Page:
ANC & DA set their guiding principles, but reality check looming.
The 1 November 2021 local government elections was one of those moments that define South Africa. Coalitions emerged as a key feature of South Africa’s political setup — as they should, given the proportional representation vote on the back of a clear caution from voters who withheld their votes out of disenchantment and dissatisfaction.
By 8pm on Wednesday night, the number of councils in which no political party had a clear majority had increased to 52, including at least four metros — that’s effectively one in five of South Africa’s 257 municipalities. And it’s almost double the 27 such hung municipalities in the last election of 2016.
“We are moving from dominant political party politics to one of pluralistic politics. We are going to have to think about elections and politics not as a zero-sum game or winner take all, but rather as consensus building,” Apolitical Academy programme director Dr Sithembile Mbete told Daily Maverick.
But, hours earlier on Wednesday, neither the ANC nor the DA seemed attuned to the political moment. Both claimed that strength at the hustings meant the right to lead coalition brokering, after an election marked by an all-time low voter turnout of below 50%.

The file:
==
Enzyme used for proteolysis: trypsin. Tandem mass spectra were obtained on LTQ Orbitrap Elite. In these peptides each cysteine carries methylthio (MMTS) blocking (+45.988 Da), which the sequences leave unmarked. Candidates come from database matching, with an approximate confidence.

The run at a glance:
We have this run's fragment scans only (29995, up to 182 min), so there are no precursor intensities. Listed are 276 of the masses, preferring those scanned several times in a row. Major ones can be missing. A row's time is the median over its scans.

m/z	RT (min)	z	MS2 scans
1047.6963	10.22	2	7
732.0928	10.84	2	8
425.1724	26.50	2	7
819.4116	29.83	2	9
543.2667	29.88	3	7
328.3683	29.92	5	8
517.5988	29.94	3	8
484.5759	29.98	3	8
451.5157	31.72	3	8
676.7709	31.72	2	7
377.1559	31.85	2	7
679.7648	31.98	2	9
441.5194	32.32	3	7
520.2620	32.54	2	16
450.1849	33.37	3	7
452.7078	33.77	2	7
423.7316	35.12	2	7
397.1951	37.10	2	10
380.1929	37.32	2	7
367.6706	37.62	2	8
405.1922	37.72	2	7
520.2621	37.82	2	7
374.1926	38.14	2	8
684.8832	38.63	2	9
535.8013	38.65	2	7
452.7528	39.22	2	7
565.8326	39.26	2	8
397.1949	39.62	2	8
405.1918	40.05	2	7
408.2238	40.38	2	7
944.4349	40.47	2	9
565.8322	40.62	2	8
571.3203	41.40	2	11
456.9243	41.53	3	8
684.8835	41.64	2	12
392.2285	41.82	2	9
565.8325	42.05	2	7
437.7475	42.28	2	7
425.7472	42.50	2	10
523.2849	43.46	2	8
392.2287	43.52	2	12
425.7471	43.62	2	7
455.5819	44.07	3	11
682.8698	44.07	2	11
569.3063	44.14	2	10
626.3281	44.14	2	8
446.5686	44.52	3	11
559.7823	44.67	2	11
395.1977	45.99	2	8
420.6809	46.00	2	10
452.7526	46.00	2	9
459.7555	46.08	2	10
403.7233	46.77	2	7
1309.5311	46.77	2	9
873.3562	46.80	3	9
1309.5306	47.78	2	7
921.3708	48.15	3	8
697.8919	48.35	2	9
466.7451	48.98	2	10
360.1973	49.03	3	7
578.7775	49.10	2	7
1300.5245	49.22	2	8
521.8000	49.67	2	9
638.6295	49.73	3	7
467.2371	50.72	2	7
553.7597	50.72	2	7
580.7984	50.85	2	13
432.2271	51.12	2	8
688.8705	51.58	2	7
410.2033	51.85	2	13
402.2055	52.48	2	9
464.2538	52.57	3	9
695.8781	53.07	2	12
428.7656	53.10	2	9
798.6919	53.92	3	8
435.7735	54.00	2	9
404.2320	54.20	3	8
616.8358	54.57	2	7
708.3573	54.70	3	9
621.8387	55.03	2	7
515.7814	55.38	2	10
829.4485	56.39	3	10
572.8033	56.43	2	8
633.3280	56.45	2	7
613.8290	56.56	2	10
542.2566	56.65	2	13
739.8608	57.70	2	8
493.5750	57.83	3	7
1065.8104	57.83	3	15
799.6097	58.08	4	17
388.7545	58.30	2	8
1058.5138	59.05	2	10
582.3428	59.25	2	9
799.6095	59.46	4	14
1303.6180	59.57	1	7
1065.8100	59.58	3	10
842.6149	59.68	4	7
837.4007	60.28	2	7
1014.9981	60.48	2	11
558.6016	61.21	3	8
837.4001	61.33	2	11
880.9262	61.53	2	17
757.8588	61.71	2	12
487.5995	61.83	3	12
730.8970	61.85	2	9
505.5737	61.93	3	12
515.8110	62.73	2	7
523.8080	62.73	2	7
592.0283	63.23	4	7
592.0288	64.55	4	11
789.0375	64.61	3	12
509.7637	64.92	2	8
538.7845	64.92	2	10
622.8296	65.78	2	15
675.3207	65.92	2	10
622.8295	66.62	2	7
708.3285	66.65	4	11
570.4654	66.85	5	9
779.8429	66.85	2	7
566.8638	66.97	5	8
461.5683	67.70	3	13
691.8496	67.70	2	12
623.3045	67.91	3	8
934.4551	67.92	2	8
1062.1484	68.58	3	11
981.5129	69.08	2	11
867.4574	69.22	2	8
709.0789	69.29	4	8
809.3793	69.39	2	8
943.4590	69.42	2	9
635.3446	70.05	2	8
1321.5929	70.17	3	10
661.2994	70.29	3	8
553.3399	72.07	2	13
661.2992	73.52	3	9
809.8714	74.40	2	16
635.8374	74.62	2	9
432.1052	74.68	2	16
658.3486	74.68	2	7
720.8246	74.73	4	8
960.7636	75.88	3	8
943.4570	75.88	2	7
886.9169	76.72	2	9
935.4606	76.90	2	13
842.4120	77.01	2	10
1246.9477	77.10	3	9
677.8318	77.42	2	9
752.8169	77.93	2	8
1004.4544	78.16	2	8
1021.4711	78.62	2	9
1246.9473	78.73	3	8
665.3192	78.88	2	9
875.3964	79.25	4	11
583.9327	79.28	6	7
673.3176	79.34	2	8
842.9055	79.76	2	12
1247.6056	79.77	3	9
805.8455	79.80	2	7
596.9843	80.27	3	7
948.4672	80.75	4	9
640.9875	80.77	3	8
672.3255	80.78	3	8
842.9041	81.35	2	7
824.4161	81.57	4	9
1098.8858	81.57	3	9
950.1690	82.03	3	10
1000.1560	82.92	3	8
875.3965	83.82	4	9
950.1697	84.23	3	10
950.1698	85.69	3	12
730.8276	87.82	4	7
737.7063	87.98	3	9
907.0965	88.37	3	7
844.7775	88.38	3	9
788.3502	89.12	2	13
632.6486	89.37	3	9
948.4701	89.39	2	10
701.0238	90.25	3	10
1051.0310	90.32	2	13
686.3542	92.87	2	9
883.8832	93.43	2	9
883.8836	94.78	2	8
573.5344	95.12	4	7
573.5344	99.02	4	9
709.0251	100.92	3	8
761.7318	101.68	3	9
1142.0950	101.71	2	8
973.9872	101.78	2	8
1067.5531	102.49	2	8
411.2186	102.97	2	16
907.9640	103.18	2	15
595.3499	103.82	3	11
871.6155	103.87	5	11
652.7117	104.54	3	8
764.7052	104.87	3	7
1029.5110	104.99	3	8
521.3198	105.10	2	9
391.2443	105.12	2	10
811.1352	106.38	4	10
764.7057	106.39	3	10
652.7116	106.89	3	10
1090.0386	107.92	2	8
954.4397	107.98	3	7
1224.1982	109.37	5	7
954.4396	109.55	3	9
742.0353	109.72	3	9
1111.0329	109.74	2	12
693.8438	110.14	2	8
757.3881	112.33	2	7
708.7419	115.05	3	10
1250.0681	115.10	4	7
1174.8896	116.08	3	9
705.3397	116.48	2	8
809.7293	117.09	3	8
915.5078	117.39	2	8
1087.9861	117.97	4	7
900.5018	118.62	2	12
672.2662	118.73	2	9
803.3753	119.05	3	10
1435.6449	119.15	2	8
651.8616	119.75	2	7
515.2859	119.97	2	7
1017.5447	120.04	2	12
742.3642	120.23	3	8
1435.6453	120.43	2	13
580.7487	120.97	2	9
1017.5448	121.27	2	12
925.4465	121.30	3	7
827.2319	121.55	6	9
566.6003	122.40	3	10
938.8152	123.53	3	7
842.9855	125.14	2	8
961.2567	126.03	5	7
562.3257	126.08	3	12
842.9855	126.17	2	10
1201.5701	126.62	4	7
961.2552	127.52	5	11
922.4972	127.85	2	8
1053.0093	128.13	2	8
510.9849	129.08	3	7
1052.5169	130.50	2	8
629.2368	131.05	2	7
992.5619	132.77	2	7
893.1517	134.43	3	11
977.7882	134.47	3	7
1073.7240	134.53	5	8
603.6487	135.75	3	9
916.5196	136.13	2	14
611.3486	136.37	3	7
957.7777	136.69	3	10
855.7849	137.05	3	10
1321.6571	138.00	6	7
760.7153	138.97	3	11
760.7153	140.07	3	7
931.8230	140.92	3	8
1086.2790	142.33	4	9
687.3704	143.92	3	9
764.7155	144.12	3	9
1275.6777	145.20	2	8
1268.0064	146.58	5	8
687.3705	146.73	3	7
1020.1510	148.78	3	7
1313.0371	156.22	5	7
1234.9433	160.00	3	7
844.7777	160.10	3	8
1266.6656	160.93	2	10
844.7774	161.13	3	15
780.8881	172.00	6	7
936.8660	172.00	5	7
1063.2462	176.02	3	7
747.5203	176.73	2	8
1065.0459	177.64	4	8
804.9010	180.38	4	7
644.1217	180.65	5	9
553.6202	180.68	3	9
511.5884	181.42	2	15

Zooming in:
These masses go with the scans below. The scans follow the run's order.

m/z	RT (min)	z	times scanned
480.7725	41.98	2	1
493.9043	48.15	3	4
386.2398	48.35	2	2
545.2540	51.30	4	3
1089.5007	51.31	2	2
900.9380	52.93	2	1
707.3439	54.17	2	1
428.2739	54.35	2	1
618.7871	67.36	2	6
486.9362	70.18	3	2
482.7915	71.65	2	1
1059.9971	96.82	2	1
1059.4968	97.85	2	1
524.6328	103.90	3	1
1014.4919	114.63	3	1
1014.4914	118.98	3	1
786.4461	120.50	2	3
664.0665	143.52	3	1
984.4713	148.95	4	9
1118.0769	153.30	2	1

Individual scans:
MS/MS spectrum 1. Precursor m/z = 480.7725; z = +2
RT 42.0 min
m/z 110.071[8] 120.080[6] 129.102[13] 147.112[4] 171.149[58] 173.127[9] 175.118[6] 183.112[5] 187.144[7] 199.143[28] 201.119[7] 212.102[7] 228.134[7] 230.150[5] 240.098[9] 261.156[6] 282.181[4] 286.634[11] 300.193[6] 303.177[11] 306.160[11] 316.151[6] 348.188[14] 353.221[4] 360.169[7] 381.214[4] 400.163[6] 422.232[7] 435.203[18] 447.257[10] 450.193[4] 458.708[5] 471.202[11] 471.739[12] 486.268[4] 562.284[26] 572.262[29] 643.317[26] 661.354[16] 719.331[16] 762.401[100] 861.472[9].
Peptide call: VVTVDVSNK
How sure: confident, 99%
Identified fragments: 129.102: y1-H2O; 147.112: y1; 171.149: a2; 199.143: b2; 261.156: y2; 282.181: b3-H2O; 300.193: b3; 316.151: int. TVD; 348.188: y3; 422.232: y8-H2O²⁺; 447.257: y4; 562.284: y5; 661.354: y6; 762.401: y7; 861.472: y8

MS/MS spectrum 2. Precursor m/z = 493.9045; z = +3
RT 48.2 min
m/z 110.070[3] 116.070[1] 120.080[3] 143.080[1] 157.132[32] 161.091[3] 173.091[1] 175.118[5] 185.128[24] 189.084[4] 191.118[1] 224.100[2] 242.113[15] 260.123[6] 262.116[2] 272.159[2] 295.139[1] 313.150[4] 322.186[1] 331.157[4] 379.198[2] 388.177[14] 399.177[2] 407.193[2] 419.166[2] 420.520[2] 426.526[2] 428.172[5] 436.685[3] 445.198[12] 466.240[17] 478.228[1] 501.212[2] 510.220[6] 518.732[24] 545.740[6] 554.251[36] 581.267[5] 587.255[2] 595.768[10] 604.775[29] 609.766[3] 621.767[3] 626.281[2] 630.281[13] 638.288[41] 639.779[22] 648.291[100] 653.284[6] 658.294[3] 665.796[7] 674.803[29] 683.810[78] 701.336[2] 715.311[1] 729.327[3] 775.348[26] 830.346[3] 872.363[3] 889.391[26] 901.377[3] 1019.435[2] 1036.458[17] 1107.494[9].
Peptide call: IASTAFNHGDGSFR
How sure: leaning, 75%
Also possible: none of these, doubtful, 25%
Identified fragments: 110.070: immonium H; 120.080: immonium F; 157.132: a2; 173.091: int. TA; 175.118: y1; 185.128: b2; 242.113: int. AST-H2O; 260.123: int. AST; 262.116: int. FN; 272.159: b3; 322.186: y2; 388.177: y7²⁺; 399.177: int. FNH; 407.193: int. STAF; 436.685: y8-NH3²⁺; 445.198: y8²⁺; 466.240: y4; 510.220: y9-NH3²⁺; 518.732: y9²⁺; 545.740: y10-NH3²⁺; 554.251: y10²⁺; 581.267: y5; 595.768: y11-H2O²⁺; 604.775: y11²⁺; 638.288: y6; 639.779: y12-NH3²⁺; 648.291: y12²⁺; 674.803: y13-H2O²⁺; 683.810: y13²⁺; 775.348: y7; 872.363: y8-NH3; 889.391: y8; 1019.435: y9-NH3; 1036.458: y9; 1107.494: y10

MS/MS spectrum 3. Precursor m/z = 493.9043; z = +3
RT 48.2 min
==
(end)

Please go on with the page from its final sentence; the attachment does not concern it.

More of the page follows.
But, despite the spin, the numbers on Wednesday evening showed the ANC had slipped to 46% polling support — a historic low — and the DA to around 21%, some 3.5 percentage points lower than its 2016 municipal poll showing, alongside reduced seats even in those municipalities it retained.
“The ANC will consider an approach with like-minded parties, including affirming the principle accepted in many countries that the party that received the most votes in a given election be afforded the first opportunity to form a coalition government,” said ANC Deputy Secretary-General Jessie Duarte in a media briefing at the Electoral Commission (IEC) Tshwane national results centre.
Less than two hours earlier, DA leader John Steenhuisen, in a briefing, said that as the strongest party in a council the DA should take the lead in coalition-making.